This was one of the most fun sermons I’ve ever preached: for a wedding (the couple’s names have been “redacted” to protect the innocent!), which for various reasons took place on April 8, 2017 — the night before Palm Sunday — usually verboten, I know, but it all makes sense in context. The wedding was a surprise: all the guests thought they were coming to an engagement party at a venue in the city, and all were enjoying the evening — when the bride sprung the announcement that a priest (me) was waiting in the next room along with a string quartet, and that the wedding would take place immediately. I had no idea whether the congregation would be happy or furious, hence my hesitation at the beginning of the homily, and my strategic decision to emphasize the element of “Surprise!” In the event, I needn’t have worried: the congregation couldn’t have been happier for the couple, and I couldn’t have been more honored to do this.
Collect: O gracious and everliving God, you have created us male and female in your image: Look mercifully upon this man and this woman who come to you seeking your blessing, and assist them with your grace, that with true fidelity and steadfast love they may honor and keep the promises and vows they make; through Jesus Christ our Savior, who lives and reigns with you in the unity of the Holy Spirit, one God, for ever and ever. Amen.
In the Name of God, Father, Son, and Holy Spirit, Amen:
As N. and N. and I have been preparing for today, I’ve been threatening them that I’d preach a 6-hour homily, but just in case some of you don’t like surprises as much as these two, I’ll make this short before you start lobbing rotten tomatoes in this direction!
Surprises: At first glance nothing seems to be further from the kind of long-term faithfulness at the heart of marriage. When choosing a partner we weigh our options carefully, engage in serious soul-searching based on our own experience, our personalities, our priorities and needs and wants. Nearly every corner of the relationship market these days has completely sold out to the idea of analytical compatibility, which leaves very little room for any kind of real surprise. Surprises are not welcome by this kind of metric!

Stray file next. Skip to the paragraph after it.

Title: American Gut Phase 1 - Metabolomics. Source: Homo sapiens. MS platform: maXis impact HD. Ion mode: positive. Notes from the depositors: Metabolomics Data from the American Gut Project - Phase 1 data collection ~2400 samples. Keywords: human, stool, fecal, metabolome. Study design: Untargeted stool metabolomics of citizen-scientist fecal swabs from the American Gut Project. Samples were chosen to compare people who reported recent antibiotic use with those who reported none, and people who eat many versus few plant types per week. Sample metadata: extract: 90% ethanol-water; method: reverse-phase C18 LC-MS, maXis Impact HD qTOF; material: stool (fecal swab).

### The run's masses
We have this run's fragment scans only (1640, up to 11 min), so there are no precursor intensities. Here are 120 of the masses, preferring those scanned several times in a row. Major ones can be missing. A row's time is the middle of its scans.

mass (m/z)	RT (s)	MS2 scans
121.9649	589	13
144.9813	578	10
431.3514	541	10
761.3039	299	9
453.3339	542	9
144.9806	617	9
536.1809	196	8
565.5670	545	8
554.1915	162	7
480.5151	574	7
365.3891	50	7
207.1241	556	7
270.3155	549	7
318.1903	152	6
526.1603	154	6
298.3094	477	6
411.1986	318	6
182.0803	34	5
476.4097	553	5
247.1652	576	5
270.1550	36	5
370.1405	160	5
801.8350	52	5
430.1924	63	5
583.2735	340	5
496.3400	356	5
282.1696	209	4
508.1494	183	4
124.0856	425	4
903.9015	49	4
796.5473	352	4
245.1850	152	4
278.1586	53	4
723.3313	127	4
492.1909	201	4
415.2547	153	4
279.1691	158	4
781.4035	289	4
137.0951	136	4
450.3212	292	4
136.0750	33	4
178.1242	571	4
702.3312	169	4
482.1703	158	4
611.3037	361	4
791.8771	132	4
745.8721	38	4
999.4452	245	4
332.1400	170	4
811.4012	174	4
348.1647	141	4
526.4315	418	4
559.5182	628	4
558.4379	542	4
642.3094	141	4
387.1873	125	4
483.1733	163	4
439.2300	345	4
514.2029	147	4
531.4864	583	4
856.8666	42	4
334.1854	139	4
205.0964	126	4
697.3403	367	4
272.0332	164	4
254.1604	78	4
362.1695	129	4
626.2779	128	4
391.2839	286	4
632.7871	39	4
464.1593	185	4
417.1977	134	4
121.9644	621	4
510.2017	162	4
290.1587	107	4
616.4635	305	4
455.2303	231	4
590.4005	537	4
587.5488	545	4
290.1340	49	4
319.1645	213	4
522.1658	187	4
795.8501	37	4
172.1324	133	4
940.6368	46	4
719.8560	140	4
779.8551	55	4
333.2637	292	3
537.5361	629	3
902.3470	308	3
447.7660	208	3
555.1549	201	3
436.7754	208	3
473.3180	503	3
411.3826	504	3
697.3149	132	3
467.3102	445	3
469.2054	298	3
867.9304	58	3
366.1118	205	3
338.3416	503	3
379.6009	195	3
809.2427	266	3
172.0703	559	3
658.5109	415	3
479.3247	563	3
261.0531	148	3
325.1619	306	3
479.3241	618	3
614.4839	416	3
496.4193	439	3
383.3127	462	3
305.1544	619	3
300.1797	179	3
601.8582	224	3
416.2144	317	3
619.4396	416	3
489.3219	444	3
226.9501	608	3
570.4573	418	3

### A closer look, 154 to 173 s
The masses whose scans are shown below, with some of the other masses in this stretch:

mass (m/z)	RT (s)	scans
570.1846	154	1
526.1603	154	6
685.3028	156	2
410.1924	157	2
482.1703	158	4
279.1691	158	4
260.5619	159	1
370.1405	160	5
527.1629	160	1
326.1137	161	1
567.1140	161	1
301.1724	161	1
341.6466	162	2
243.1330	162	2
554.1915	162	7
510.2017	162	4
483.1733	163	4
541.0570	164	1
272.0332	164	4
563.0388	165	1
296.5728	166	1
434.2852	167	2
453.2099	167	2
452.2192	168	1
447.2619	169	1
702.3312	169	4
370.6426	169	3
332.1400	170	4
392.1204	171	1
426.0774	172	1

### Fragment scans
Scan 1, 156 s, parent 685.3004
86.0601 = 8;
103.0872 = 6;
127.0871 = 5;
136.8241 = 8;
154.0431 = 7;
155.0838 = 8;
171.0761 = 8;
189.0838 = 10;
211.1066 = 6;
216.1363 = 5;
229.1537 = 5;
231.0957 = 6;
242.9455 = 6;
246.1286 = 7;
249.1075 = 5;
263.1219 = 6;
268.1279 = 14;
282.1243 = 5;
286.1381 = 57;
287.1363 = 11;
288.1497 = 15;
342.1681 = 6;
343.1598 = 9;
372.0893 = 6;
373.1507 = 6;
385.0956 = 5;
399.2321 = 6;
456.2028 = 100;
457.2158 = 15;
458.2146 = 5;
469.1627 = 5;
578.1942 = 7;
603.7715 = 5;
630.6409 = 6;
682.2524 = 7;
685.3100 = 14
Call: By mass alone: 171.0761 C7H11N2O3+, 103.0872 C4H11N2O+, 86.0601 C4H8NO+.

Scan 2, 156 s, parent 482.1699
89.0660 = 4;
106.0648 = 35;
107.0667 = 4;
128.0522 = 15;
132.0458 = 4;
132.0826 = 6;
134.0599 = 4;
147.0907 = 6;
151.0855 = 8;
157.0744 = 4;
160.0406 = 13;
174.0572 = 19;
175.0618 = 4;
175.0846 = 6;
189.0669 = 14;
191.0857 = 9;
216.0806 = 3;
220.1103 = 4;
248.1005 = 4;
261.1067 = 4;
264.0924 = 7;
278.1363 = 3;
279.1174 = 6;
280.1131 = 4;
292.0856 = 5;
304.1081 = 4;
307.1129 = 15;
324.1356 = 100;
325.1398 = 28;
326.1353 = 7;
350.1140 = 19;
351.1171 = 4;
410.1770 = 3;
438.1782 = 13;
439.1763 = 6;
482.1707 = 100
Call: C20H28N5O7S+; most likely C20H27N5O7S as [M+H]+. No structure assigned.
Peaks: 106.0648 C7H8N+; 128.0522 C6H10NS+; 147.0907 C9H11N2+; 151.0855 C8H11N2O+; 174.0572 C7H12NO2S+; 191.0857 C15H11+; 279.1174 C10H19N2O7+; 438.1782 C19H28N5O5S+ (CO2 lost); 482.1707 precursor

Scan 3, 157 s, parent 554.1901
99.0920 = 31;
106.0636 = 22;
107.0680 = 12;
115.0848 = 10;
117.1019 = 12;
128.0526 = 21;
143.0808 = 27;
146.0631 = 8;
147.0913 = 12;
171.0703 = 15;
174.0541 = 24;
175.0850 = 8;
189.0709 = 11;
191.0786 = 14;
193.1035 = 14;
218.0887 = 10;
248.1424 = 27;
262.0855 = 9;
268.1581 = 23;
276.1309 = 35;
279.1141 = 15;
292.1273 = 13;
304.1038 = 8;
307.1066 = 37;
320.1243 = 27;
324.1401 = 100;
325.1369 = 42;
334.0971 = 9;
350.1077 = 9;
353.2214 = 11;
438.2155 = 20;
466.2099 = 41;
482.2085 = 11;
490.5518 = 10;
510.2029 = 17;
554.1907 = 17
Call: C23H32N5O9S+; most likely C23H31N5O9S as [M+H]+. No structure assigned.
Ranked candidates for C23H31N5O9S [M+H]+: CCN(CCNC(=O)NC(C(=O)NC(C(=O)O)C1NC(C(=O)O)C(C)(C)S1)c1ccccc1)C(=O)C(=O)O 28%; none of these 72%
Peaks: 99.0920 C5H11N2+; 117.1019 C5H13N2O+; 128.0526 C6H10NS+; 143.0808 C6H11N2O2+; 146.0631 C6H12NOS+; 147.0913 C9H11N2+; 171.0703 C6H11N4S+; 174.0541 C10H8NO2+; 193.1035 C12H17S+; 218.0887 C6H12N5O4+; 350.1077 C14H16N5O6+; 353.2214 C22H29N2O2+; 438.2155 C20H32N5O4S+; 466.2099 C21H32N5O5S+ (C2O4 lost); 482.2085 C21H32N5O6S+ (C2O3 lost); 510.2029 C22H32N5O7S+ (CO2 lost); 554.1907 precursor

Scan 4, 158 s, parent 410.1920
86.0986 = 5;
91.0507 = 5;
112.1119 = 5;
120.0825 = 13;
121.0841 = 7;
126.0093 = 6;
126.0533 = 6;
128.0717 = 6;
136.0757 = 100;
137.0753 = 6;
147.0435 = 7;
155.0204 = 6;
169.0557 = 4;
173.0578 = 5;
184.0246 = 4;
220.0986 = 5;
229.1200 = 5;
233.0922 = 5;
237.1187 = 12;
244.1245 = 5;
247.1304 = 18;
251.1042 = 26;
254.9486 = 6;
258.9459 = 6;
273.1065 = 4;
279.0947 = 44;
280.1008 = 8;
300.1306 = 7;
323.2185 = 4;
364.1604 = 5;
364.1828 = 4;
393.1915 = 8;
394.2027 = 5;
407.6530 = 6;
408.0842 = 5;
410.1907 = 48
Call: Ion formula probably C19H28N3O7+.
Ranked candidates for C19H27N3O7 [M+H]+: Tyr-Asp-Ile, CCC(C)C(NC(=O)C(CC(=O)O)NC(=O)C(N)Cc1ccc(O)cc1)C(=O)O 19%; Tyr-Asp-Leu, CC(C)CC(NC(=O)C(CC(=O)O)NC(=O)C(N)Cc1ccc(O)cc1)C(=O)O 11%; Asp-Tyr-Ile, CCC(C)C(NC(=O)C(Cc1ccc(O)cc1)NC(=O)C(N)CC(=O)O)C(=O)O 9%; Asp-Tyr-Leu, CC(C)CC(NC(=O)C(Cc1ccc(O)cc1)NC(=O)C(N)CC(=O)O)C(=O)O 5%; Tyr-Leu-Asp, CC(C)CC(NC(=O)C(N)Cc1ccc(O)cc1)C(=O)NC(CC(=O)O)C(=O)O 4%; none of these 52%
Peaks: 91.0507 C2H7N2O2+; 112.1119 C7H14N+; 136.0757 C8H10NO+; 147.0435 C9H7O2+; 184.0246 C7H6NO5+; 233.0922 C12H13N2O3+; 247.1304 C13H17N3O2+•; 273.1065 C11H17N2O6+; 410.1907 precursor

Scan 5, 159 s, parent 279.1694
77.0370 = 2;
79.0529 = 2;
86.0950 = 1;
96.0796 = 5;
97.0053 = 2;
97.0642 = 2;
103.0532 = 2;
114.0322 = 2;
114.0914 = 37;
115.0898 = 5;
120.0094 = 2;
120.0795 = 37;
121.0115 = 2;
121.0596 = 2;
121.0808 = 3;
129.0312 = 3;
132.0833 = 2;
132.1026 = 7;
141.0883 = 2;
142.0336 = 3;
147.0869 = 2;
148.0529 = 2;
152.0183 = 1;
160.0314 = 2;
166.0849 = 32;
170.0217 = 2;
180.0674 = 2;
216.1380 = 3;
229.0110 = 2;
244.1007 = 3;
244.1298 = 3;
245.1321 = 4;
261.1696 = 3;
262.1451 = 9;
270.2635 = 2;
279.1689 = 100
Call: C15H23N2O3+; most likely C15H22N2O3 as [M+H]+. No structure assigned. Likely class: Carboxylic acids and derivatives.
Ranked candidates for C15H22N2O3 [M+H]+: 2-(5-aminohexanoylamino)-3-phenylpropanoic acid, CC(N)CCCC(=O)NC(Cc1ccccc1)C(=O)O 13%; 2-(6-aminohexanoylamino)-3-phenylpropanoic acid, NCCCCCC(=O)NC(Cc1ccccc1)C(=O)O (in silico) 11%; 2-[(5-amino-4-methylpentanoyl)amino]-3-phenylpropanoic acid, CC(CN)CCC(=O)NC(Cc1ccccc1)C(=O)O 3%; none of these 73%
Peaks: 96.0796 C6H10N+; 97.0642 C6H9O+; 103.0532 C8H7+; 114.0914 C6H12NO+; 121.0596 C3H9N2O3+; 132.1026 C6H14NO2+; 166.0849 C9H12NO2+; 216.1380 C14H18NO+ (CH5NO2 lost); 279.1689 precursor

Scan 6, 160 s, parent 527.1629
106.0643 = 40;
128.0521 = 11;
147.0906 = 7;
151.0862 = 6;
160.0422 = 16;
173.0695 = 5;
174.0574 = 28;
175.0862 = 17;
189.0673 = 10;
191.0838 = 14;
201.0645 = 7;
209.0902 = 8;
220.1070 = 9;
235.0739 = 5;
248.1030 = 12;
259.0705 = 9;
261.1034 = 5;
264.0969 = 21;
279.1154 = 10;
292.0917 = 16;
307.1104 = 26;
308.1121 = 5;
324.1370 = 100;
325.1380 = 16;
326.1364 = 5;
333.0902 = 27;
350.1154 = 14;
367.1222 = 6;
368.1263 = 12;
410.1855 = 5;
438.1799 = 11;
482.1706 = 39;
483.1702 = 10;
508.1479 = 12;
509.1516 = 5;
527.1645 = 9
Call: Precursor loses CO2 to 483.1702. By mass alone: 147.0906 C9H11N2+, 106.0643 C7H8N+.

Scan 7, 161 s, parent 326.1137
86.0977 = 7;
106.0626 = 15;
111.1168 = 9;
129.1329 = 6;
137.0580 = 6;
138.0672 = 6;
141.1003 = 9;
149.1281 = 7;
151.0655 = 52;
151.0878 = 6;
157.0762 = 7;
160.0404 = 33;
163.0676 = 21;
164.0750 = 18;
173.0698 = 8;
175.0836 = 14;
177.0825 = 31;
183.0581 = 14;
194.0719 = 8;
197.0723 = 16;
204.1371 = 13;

But I think surprise is one of the chief cornerstones of any good relationship, no matter how many years you’ve spent together or how well you know each other. One of the things at the heart of the Church’s conviction about who people are is that each is made in the image of God. As God is infinite, inexhaustible, so is any mirror put up to reflect his image. We spend our whole lives on this earth getting to know God and the things he has made.
Recently I was at a bedside giving last rites to a man many regarded as exceptionally wise, strong in faith over many decades of life’s many episodes. What was going through his mind as he lay there dying? Great thoughts of profound meaning about his life and the people he loved? Not by any measure — he was remembering the stories of his childhood, and the songs he learned in Sunday School. He went to his death croaking out the tune “Jesus loves me this I know, for the Bible tells me so.” Here on his deathbed he was still full of the wonder of a child, ready for more mysteries to unfold, more surprises to be unveiled, just around the next corner.
Why do I tell this story at a wedding? Because just as this man was full of childlike wonder before entering the nearer presence of God, so in this life you and I are constantly brought face to face with persons who bear his image: whose depths we can never exhaust, who are always just one step ahead of us no matter how well we think we might know them.
This is the way it is with every person in our lives, and the degree to which we allow them to surprise us with who they are is the degree to which we learn to love as God loves.
In no relationship is this more profoundly the case than in marriage. Sometimes I’ll hear from someone married a long time, that they’ve lived with their husband or wife for forty, fifty, sixty years, and they still don’t understand them. It’s often meant as a quick quip, a light joke, but there’s a very deep truth there. The person whom you marry will always be one step beyond you, eluding your complete understanding, evading your complete grasp.
As the poet in Song of Solomon calls his beloved from where she lies to where he is going, a husband or wife calls the other from out of the current moment into the beyond, into the realm of God’s love, where mercy is new every morning, and worlds on worlds are created for sheer joy. There is no exhausting that love, no possessing it, no controlling it. Here we are on the eve of Holy Week, when we remember chief of all that even death itself can have no lasting hold on God, and the more it tries the more it is undone.
Which is all a very long way of saying, N. and N., surprise one another! Be ready to be surprised. There is no telling how the years will unfold, or what you will have made of each other when you face your own last moments. But understand there will be many surprises along the way, many unforeseen moments, many chances to see afresh, to make anew, to forgive, to restore, to nurture, to flourish. Welcome the surprises, use them as occasions to learn something of God, and to grow in love. Easter is the surprise that remakes the world. Let your marriage be the occasion for God to remake you, as you love one another in his Name and in his power.
In the Name of God, Father, Son, and Holy Spirit: Amen.